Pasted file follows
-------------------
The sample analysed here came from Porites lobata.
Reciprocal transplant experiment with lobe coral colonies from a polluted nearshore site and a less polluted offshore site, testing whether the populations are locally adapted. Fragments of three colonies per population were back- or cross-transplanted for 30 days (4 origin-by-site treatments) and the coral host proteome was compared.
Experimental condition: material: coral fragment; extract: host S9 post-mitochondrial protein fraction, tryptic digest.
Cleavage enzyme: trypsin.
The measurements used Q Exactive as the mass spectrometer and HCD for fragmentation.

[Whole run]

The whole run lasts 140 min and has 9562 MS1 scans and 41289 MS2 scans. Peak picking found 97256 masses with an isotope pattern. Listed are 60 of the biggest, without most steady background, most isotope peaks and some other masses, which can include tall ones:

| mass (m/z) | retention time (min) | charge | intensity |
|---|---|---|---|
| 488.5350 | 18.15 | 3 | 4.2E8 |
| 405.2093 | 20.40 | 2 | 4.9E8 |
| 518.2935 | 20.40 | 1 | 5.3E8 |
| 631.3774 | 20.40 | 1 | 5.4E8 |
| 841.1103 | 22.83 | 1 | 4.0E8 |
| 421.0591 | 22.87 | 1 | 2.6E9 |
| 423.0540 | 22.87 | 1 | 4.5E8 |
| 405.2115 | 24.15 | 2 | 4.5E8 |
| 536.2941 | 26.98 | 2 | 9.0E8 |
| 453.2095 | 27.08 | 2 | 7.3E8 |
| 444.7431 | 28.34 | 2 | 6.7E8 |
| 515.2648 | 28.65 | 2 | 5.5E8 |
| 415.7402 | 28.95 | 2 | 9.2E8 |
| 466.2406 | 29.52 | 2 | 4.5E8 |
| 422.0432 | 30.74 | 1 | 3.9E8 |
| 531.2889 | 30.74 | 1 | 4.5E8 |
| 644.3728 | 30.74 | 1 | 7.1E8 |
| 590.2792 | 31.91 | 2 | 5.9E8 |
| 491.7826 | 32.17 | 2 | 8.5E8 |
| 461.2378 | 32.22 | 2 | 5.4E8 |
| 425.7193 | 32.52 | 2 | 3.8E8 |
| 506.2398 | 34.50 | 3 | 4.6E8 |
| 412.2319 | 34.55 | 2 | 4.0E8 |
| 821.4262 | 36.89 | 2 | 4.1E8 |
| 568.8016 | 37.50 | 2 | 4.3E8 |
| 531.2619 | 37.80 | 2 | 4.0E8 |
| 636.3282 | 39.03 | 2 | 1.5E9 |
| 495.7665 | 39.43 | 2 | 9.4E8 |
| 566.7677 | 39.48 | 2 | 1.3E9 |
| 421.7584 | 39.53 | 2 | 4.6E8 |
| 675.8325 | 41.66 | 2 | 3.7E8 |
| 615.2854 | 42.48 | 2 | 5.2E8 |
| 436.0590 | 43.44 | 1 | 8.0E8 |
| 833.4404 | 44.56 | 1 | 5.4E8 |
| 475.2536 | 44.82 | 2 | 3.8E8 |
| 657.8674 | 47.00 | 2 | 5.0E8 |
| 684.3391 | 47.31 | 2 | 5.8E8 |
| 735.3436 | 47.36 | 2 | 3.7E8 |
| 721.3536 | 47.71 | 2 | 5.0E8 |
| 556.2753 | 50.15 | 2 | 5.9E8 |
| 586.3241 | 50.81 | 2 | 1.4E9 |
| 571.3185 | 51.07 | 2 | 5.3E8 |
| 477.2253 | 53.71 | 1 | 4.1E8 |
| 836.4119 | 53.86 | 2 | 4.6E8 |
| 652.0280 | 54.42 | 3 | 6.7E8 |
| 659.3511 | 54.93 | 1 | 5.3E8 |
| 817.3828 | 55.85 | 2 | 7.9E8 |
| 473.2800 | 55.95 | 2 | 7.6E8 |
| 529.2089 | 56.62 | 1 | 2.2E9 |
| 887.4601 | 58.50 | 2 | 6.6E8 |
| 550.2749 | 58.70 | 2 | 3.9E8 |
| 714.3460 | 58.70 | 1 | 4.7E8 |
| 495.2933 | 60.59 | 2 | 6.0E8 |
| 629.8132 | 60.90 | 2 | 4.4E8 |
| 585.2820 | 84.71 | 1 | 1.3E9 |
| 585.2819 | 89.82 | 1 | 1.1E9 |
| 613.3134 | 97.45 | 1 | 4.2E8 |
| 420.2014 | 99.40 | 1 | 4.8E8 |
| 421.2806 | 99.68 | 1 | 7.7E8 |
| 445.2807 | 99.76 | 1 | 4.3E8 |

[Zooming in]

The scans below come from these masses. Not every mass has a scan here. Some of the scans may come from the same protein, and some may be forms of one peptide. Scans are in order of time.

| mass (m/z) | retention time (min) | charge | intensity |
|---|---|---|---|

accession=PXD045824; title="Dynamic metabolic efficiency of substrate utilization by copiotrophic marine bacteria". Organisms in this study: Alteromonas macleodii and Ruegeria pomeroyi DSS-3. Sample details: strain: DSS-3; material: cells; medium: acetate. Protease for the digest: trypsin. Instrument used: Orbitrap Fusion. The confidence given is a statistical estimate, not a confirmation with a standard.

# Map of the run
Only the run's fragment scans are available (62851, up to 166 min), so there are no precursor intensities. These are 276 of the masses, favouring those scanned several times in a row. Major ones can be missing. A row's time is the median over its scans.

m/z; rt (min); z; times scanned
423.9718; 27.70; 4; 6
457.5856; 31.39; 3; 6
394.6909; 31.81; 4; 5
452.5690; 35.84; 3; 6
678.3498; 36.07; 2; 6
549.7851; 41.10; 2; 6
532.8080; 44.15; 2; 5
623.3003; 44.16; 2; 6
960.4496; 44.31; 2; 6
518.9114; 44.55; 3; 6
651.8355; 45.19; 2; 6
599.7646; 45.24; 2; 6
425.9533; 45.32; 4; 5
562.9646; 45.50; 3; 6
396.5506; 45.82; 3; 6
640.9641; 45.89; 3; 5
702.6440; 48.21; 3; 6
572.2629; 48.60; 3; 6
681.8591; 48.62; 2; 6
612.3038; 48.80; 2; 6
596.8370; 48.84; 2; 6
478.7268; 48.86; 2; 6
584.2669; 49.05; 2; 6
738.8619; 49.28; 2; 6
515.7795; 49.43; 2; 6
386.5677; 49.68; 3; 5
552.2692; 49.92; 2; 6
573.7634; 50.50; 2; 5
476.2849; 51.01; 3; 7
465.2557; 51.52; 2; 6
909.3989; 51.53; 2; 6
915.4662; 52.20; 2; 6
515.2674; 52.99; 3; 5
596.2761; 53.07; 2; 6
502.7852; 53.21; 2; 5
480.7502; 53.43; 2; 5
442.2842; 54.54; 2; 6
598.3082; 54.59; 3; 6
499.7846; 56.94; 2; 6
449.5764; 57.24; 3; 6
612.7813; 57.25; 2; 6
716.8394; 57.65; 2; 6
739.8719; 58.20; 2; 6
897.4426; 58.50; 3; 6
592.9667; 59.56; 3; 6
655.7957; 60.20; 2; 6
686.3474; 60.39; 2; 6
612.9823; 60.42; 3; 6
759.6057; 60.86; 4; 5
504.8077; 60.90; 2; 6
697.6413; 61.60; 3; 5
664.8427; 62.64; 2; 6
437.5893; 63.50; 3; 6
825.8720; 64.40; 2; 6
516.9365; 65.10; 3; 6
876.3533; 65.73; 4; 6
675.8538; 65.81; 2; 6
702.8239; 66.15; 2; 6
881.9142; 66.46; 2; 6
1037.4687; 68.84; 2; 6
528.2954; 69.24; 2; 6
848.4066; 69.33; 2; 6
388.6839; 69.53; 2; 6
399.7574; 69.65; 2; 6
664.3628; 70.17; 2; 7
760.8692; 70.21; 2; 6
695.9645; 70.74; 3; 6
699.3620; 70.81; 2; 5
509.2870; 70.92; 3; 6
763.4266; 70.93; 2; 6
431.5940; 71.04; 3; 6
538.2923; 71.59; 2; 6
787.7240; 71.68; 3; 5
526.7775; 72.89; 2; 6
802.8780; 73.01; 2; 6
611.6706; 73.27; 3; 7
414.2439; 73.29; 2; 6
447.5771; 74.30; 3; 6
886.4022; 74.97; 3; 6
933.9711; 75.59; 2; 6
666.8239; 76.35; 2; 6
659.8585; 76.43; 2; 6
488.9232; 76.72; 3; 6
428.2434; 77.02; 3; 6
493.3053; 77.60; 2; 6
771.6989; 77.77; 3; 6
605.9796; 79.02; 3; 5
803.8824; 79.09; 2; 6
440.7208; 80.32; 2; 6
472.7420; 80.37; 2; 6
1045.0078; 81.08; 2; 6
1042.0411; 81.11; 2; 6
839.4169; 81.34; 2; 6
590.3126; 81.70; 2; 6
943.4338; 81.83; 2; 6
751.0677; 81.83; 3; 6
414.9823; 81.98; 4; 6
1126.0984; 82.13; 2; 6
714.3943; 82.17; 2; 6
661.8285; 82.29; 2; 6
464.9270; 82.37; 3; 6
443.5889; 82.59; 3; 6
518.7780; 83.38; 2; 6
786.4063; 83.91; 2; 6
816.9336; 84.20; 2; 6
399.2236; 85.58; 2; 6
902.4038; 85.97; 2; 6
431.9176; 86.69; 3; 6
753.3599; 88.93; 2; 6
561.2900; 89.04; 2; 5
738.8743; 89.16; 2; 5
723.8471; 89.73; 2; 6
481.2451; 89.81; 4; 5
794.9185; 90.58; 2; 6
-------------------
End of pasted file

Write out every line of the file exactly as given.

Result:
The sample analysed here came from Porites lobata.
Reciprocal transplant experiment with lobe coral colonies from a polluted nearshore site and a less polluted offshore site, testing whether the populations are locally adapted. Fragments of three colonies per population were back- or cross-transplanted for 30 days (4 origin-by-site treatments) and the coral host proteome was compared.
Experimental condition: material: coral fragment; extract: host S9 post-mitochondrial protein fraction, tryptic digest.
Cleavage enzyme: trypsin.
The measurements used Q Exactive as the mass spectrometer and HCD for fragmentation.

[Whole run]

The whole run lasts 140 min and has 9562 MS1 scans and 41289 MS2 scans. Peak picking found 97256 masses with an isotope pattern. Listed are 60 of the biggest, without most steady background, most isotope peaks and some other masses, which can include tall ones:

| mass (m/z) | retention time (min) | charge | intensity |
|---|---|---|---|
| 488.5350 | 18.15 | 3 | 4.2E8 |
| 405.2093 | 20.40 | 2 | 4.9E8 |
| 518.2935 | 20.40 | 1 | 5.3E8 |
| 631.3774 | 20.40 | 1 | 5.4E8 |
| 841.1103 | 22.83 | 1 | 4.0E8 |
| 421.0591 | 22.87 | 1 | 2.6E9 |
| 423.0540 | 22.87 | 1 | 4.5E8 |
| 405.2115 | 24.15 | 2 | 4.5E8 |
| 536.2941 | 26.98 | 2 | 9.0E8 |
| 453.2095 | 27.08 | 2 | 7.3E8 |
| 444.7431 | 28.34 | 2 | 6.7E8 |
| 515.2648 | 28.65 | 2 | 5.5E8 |
| 415.7402 | 28.95 | 2 | 9.2E8 |
| 466.2406 | 29.52 | 2 | 4.5E8 |
| 422.0432 | 30.74 | 1 | 3.9E8 |
| 531.2889 | 30.74 | 1 | 4.5E8 |
| 644.3728 | 30.74 | 1 | 7.1E8 |
| 590.2792 | 31.91 | 2 | 5.9E8 |
| 491.7826 | 32.17 | 2 | 8.5E8 |
| 461.2378 | 32.22 | 2 | 5.4E8 |
| 425.7193 | 32.52 | 2 | 3.8E8 |
| 506.2398 | 34.50 | 3 | 4.6E8 |
| 412.2319 | 34.55 | 2 | 4.0E8 |
| 821.4262 | 36.89 | 2 | 4.1E8 |
| 568.8016 | 37.50 | 2 | 4.3E8 |
| 531.2619 | 37.80 | 2 | 4.0E8 |
| 636.3282 | 39.03 | 2 | 1.5E9 |
| 495.7665 | 39.43 | 2 | 9.4E8 |
| 566.7677 | 39.48 | 2 | 1.3E9 |
| 421.7584 | 39.53 | 2 | 4.6E8 |
| 675.8325 | 41.66 | 2 | 3.7E8 |
| 615.2854 | 42.48 | 2 | 5.2E8 |
| 436.0590 | 43.44 | 1 | 8.0E8 |
| 833.4404 | 44.56 | 1 | 5.4E8 |
| 475.2536 | 44.82 | 2 | 3.8E8 |
| 657.8674 | 47.00 | 2 | 5.0E8 |
| 684.3391 | 47.31 | 2 | 5.8E8 |
| 735.3436 | 47.36 | 2 | 3.7E8 |
| 721.3536 | 47.71 | 2 | 5.0E8 |
| 556.2753 | 50.15 | 2 | 5.9E8 |
| 586.3241 | 50.81 | 2 | 1.4E9 |
| 571.3185 | 51.07 | 2 | 5.3E8 |
| 477.2253 | 53.71 | 1 | 4.1E8 |
| 836.4119 | 53.86 | 2 | 4.6E8 |
| 652.0280 | 54.42 | 3 | 6.7E8 |
| 659.3511 | 54.93 | 1 | 5.3E8 |
| 817.3828 | 55.85 | 2 | 7.9E8 |
| 473.2800 | 55.95 | 2 | 7.6E8 |
| 529.2089 | 56.62 | 1 | 2.2E9 |
| 887.4601 | 58.50 | 2 | 6.6E8 |
| 550.2749 | 58.70 | 2 | 3.9E8 |
| 714.3460 | 58.70 | 1 | 4.7E8 |
| 495.2933 | 60.59 | 2 | 6.0E8 |
| 629.8132 | 60.90 | 2 | 4.4E8 |
| 585.2820 | 84.71 | 1 | 1.3E9 |
| 585.2819 | 89.82 | 1 | 1.1E9 |
| 613.3134 | 97.45 | 1 | 4.2E8 |
| 420.2014 | 99.40 | 1 | 4.8E8 |
| 421.2806 | 99.68 | 1 | 7.7E8 |
| 445.2807 | 99.76 | 1 | 4.3E8 |

[Zooming in]

The scans below come from these masses. Not every mass has a scan here. Some of the scans may come from the same protein, and some may be forms of one peptide. Scans are in order of time.

| mass (m/z) | retention time (min) | charge | intensity |
|---|---|---|---|

accession=PXD045824; title="Dynamic metabolic efficiency of substrate utilization by copiotrophic marine bacteria". Organisms in this study: Alteromonas macleodii and Ruegeria pomeroyi DSS-3. Sample details: strain: DSS-3; material: cells; medium: acetate. Protease for the digest: trypsin. Instrument used: Orbitrap Fusion. The confidence given is a statistical estimate, not a confirmation with a standard.

# Map of the run
Only the run's fragment scans are available (62851, up to 166 min), so there are no precursor intensities. These are 276 of the masses, favouring those scanned several times in a row. Major ones can be missing. A row's time is the median over its scans.

m/z; rt (min); z; times scanned
423.9718; 27.70; 4; 6
457.5856; 31.39; 3; 6
394.6909; 31.81; 4; 5
452.5690; 35.84; 3; 6
678.3498; 36.07; 2; 6
549.7851; 41.10; 2; 6
532.8080; 44.15; 2; 5
623.3003; 44.16; 2; 6
960.4496; 44.31; 2; 6
518.9114; 44.55; 3; 6
651.8355; 45.19; 2; 6
599.7646; 45.24; 2; 6
425.9533; 45.32; 4; 5
562.9646; 45.50; 3; 6
396.5506; 45.82; 3; 6
640.9641; 45.89; 3; 5
702.6440; 48.21; 3; 6
572.2629; 48.60; 3; 6
681.8591; 48.62; 2; 6
612.3038; 48.80; 2; 6
596.8370; 48.84; 2; 6
478.7268; 48.86; 2; 6
584.2669; 49.05; 2; 6
738.8619; 49.28; 2; 6
515.7795; 49.43; 2; 6
386.5677; 49.68; 3; 5
552.2692; 49.92; 2; 6
573.7634; 50.50; 2; 5
476.2849; 51.01; 3; 7
465.2557; 51.52; 2; 6
909.3989; 51.53; 2; 6
915.4662; 52.20; 2; 6
515.2674; 52.99; 3; 5
596.2761; 53.07; 2; 6
502.7852; 53.21; 2; 5
480.7502; 53.43; 2; 5
442.2842; 54.54; 2; 6
598.3082; 54.59; 3; 6
499.7846; 56.94; 2; 6
449.5764; 57.24; 3; 6
612.7813; 57.25; 2; 6
716.8394; 57.65; 2; 6
739.8719; 58.20; 2; 6
897.4426; 58.50; 3; 6
592.9667; 59.56; 3; 6
655.7957; 60.20; 2; 6
686.3474; 60.39; 2; 6
612.9823; 60.42; 3; 6
759.6057; 60.86; 4; 5
504.8077; 60.90; 2; 6
697.6413; 61.60; 3; 5
664.8427; 62.64; 2; 6
437.5893; 63.50; 3; 6
825.8720; 64.40; 2; 6
516.9365; 65.10; 3; 6
876.3533; 65.73; 4; 6
675.8538; 65.81; 2; 6
702.8239; 66.15; 2; 6
881.9142; 66.46; 2; 6
1037.4687; 68.84; 2; 6
528.2954; 69.24; 2; 6
848.4066; 69.33; 2; 6
388.6839; 69.53; 2; 6
399.7574; 69.65; 2; 6
664.3628; 70.17; 2; 7
760.8692; 70.21; 2; 6
695.9645; 70.74; 3; 6
699.3620; 70.81; 2; 5
509.2870; 70.92; 3; 6
763.4266; 70.93; 2; 6
431.5940; 71.04; 3; 6
538.2923; 71.59; 2; 6
787.7240; 71.68; 3; 5
526.7775; 72.89; 2; 6
802.8780; 73.01; 2; 6
611.6706; 73.27; 3; 7
414.2439; 73.29; 2; 6
447.5771; 74.30; 3; 6
886.4022; 74.97; 3; 6
933.9711; 75.59; 2; 6
666.8239; 76.35; 2; 6
659.8585; 76.43; 2; 6
488.9232; 76.72; 3; 6
428.2434; 77.02; 3; 6
493.3053; 77.60; 2; 6
771.6989; 77.77; 3; 6
605.9796; 79.02; 3; 5
803.8824; 79.09; 2; 6
440.7208; 80.32; 2; 6
472.7420; 80.37; 2; 6
1045.0078; 81.08; 2; 6
1042.0411; 81.11; 2; 6
839.4169; 81.34; 2; 6
590.3126; 81.70; 2; 6
943.4338; 81.83; 2; 6
751.0677; 81.83; 3; 6
414.9823; 81.98; 4; 6
1126.0984; 82.13; 2; 6
714.3943; 82.17; 2; 6
661.8285; 82.29; 2; 6
464.9270; 82.37; 3; 6
443.5889; 82.59; 3; 6
518.7780; 83.38; 2; 6
786.4063; 83.91; 2; 6
816.9336; 84.20; 2; 6
399.2236; 85.58; 2; 6
902.4038; 85.97; 2; 6
431.9176; 86.69; 3; 6
753.3599; 88.93; 2; 6
561.2900; 89.04; 2; 5
738.8743; 89.16; 2; 5
723.8471; 89.73; 2; 6
481.2451; 89.81; 4; 5
794.9185; 90.58; 2; 6